# Bialynicki-Birula decompositions and fixed points

I was reading Luna's paper Toute variété magnifique est sphérique and stumbled on a few facts about Bialynicki-Birula decompositions and fixed points that I don't understand.

Here is the setup. Let $$G$$ be a connected reductive group over an algebraically closed field $$k$$ (of characteristic 0, though I'm not certain if that matters), and fix a Borel subgroup $$B \subset G$$ and a maximal torus $$T \subset B$$. Denote by $$B^-$$ the opposite Borel group to $$B$$ containing $$T$$. Let $$X$$ be an irreducible, normal, complete $$G$$-variety, and suppose that $$X$$ has finitely many $$G$$-orbits. Given any one-parameter subgroup $$\lambda: \mathbb{G}_m \to T$$ and any $$y \in X^T$$, we write $$X(\lambda,y) = \{x \in X\ |\ \lim_{t \to 0} \lambda(t)x = y\}.$$

Here are the claims Luna makes that I don't understand:

(1) The fixed point set $$X^T$$ is finite.

(2) We are mainly interested in the case where $$\lambda$$ is in the Weyl chamber of $$B$$ (i.e.\ where $$\langle \lambda, \alpha \rangle > 0$$ for all positive roots $$\alpha$$), so that $$X(\lambda,y)$$ is $$B$$-stable. Luna states that for a "sufficiently general" such $$\lambda$$, we will have $$X^{\mathbb{G}_m} = X^T$$, where $$\mathbb{G}_m$$ acts on $$X$$ via its image under $$\lambda$$. He also states that in this case, the $$X(\lambda,y)$$ for various $$y \in X^T$$ form the Bialynicki-Birula decomposition of $$X$$.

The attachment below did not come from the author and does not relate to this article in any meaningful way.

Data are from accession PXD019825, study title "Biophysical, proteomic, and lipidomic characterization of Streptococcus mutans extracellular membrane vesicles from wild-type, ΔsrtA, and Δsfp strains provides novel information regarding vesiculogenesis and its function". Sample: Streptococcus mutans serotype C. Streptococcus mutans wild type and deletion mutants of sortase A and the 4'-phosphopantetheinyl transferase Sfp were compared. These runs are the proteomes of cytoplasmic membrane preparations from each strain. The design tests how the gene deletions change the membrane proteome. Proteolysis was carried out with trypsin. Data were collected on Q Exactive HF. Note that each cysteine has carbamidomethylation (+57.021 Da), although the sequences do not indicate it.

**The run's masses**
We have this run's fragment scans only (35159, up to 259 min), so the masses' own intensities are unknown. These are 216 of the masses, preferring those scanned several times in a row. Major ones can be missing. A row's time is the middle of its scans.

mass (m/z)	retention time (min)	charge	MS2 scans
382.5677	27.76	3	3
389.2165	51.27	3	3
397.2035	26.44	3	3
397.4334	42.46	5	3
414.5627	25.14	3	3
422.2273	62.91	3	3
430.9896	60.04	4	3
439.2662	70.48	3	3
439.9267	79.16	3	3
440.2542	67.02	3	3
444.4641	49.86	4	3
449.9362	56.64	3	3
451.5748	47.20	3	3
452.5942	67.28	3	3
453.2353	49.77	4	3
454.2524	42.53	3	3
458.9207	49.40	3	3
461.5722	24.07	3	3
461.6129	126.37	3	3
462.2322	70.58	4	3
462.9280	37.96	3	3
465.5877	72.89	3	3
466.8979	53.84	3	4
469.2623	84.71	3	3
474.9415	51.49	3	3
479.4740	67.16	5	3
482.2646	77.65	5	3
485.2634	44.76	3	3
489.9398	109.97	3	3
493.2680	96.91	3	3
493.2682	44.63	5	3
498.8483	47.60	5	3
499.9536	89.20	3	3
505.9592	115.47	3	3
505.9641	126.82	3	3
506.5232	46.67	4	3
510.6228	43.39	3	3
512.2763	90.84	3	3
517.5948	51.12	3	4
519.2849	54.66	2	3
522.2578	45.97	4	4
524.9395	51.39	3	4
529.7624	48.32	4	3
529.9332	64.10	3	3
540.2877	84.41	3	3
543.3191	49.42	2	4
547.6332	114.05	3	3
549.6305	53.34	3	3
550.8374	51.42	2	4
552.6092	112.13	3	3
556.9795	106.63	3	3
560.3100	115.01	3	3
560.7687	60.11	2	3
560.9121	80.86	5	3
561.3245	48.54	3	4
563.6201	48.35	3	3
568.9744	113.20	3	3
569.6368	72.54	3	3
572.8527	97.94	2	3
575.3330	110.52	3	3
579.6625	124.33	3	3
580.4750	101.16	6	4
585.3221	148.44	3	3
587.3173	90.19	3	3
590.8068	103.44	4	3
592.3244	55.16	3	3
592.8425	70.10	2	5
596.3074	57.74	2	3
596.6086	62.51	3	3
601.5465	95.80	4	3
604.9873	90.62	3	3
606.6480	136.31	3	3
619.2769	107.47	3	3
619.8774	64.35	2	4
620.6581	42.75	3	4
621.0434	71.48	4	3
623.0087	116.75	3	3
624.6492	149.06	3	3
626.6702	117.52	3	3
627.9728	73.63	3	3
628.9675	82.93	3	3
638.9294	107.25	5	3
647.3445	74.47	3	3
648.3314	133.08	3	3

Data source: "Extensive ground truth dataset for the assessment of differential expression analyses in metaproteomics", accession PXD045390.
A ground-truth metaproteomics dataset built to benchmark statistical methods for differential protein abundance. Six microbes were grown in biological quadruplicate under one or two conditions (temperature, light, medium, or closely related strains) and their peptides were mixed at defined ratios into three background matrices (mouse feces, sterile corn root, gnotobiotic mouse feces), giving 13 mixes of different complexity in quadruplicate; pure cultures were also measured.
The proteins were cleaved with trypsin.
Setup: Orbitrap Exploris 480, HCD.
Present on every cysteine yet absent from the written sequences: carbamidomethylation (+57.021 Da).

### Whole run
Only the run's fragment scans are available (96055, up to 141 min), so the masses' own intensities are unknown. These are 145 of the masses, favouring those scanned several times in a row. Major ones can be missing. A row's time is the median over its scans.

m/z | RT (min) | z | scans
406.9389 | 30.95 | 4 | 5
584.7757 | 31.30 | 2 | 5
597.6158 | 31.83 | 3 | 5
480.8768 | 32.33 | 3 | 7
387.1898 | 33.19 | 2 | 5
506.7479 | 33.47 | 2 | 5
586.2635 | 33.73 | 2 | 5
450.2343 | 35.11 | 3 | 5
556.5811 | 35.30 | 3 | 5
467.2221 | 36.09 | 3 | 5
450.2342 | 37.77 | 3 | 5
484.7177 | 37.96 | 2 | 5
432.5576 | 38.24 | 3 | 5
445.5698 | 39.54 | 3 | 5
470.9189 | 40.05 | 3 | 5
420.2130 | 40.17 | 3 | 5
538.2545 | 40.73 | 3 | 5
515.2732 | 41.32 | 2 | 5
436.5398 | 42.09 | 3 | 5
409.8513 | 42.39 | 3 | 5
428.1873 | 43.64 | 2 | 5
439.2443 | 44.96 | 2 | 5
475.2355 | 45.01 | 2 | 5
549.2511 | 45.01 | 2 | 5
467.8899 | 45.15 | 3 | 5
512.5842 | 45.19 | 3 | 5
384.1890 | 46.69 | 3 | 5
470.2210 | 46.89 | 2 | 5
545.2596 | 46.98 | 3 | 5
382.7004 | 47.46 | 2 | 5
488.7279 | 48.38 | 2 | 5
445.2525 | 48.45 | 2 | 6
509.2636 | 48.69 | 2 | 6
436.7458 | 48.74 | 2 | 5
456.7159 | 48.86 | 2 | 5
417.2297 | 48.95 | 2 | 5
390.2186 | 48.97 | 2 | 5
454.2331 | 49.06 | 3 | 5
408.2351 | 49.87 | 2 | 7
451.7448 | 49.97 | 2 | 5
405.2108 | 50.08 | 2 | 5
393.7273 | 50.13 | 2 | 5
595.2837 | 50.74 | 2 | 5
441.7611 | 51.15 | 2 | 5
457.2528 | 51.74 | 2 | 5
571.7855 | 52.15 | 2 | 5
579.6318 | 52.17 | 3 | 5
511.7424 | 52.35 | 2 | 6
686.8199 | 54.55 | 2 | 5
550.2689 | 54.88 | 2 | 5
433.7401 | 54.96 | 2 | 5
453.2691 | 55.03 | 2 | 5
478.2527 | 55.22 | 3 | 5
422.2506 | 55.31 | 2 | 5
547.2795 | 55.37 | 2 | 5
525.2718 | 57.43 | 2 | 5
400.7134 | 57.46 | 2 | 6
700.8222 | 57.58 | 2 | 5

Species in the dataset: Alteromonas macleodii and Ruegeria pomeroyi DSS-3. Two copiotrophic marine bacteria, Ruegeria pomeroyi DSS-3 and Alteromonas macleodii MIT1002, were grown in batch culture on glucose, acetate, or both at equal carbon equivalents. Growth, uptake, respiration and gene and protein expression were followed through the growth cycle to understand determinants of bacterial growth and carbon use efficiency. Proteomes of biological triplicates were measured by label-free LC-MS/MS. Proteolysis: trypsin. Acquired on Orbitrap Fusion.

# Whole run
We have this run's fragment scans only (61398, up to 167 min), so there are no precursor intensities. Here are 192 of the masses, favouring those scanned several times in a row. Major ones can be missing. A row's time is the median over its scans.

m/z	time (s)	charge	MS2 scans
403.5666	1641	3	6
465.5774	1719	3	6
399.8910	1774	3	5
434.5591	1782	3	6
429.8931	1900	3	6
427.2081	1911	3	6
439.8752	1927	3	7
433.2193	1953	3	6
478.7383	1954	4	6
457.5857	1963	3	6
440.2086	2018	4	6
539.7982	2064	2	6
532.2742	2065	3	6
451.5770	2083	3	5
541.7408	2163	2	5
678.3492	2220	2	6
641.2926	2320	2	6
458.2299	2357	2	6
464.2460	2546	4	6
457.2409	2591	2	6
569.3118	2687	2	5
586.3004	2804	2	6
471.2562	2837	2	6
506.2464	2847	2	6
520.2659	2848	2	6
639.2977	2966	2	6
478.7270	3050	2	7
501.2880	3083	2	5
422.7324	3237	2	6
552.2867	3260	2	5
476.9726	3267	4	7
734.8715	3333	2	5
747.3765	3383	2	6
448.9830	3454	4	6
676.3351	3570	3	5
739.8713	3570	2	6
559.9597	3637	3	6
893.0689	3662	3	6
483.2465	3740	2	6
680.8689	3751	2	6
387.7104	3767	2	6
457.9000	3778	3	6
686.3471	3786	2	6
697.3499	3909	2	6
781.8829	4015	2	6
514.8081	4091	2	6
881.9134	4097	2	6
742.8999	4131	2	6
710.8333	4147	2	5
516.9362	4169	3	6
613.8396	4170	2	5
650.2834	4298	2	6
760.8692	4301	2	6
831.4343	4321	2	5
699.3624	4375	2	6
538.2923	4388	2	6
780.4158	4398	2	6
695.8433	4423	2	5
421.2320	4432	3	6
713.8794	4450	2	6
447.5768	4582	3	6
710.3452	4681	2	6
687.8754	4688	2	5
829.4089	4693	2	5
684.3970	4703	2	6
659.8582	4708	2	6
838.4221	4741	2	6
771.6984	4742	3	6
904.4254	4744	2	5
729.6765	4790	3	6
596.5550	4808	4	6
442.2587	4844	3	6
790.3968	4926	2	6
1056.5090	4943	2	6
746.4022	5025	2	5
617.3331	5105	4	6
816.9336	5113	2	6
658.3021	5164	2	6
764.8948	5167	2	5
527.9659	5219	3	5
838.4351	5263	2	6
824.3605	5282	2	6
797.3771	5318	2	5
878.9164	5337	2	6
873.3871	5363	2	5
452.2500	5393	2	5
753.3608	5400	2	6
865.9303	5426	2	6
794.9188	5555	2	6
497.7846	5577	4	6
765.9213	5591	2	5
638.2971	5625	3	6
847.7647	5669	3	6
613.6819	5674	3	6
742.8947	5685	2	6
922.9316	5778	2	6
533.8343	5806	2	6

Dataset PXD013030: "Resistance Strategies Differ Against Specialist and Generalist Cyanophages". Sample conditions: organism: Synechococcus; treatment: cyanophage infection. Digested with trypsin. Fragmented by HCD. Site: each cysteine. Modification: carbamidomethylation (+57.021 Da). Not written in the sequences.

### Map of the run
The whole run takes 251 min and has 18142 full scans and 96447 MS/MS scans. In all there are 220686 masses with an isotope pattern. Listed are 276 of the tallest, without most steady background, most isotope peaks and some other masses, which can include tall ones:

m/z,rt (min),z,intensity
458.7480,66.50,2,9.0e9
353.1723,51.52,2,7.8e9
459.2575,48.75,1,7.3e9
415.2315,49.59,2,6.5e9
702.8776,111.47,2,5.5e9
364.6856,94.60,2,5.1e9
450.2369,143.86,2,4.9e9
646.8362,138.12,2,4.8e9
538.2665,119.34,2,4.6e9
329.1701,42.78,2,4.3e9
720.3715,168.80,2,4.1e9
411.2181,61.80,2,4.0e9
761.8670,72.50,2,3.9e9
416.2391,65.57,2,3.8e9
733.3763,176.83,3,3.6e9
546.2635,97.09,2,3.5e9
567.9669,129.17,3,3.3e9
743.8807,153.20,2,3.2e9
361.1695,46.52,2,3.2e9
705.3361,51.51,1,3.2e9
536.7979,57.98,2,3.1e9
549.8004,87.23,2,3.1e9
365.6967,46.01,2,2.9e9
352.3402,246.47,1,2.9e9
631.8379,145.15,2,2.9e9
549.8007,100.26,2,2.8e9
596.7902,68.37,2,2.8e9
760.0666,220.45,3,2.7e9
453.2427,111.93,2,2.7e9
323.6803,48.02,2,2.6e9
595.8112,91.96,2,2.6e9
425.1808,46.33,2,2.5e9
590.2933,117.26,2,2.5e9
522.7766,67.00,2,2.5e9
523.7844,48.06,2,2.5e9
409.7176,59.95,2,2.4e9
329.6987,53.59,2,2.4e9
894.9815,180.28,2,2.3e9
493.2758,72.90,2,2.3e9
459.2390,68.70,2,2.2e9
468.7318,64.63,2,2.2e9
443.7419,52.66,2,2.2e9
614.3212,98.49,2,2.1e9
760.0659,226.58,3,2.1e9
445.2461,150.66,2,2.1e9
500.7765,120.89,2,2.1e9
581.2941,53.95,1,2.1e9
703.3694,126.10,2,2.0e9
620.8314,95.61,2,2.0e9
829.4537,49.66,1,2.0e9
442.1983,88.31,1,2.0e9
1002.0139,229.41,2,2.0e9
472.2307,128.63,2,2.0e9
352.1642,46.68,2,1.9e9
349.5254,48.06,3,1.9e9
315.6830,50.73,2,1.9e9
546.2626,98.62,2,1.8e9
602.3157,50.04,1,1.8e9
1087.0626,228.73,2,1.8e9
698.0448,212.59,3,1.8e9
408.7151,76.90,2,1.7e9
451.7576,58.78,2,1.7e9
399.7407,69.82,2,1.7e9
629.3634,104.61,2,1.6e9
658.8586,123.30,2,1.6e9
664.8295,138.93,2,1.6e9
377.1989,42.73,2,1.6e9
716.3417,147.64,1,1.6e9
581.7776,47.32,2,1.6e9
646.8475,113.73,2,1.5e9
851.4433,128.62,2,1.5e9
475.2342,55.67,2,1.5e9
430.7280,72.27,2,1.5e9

(3) With $$\lambda$$ satisfying the conditions in (2), if $$X(\lambda,y)$$ is open, then $$y$$ is fixed by the opposite Borel subgroup $$B^-$$. (Luna doesn't say anything about this, but I'm also curious: is it true that if $$y$$ is fixed by $$B^-$$, then $$X(\lambda,y)$$ is open?)

All of these statements seem pretty reasonable to me, and I've worked them out in the case where $$X = \mathbb{P}(V)$$, $$G = \mathrm{SL}(V)$$, and $$B$$ (resp. $$T$$) is the subgroup of upper triangular (resp. diagonal) matrices. In this case, everything is clear using projective coordinates, but I don't know how to make these types of arguments without appealing to coordinates like that. Any proofs (or references to proofs) would be much appreciated!

I think all of these should be easy enough to resolve. First note that (1) is a triviality from your assumption that $$G$$ has finitely many orbits on $$X$$, because a maximal torus of $$G$$ can only have finitely many fixed points on $$G/H$$.

Now recall that by a beautiful result of Sumihiro (in the case $$G$$ is an connected linear algebraic group) given a normal $$G$$-variety $$X$$ we and an orbit $$Y \subset X$$ we can find a $$G$$-stable opens $$Y \subset U \subset X$$ such that $$U$$ is isomorphic to a $$G$$-stable locally closed subset of $$\mathbb{P}(\rho)$$ for $$\rho$$ a finite dimensional representation of $$G$$, a well-known corollary allows us to let $$U$$ be affine when $$T$$ is a split $$k$$-torus. Since all of your questions are about the local structure of orbits in $$X$$ unless I am misreading you, I will just assume $$X \subset \mathbb{P}(\rho)$$ is locally closed for $$(V, \rho)$$ some fixed representation from now on.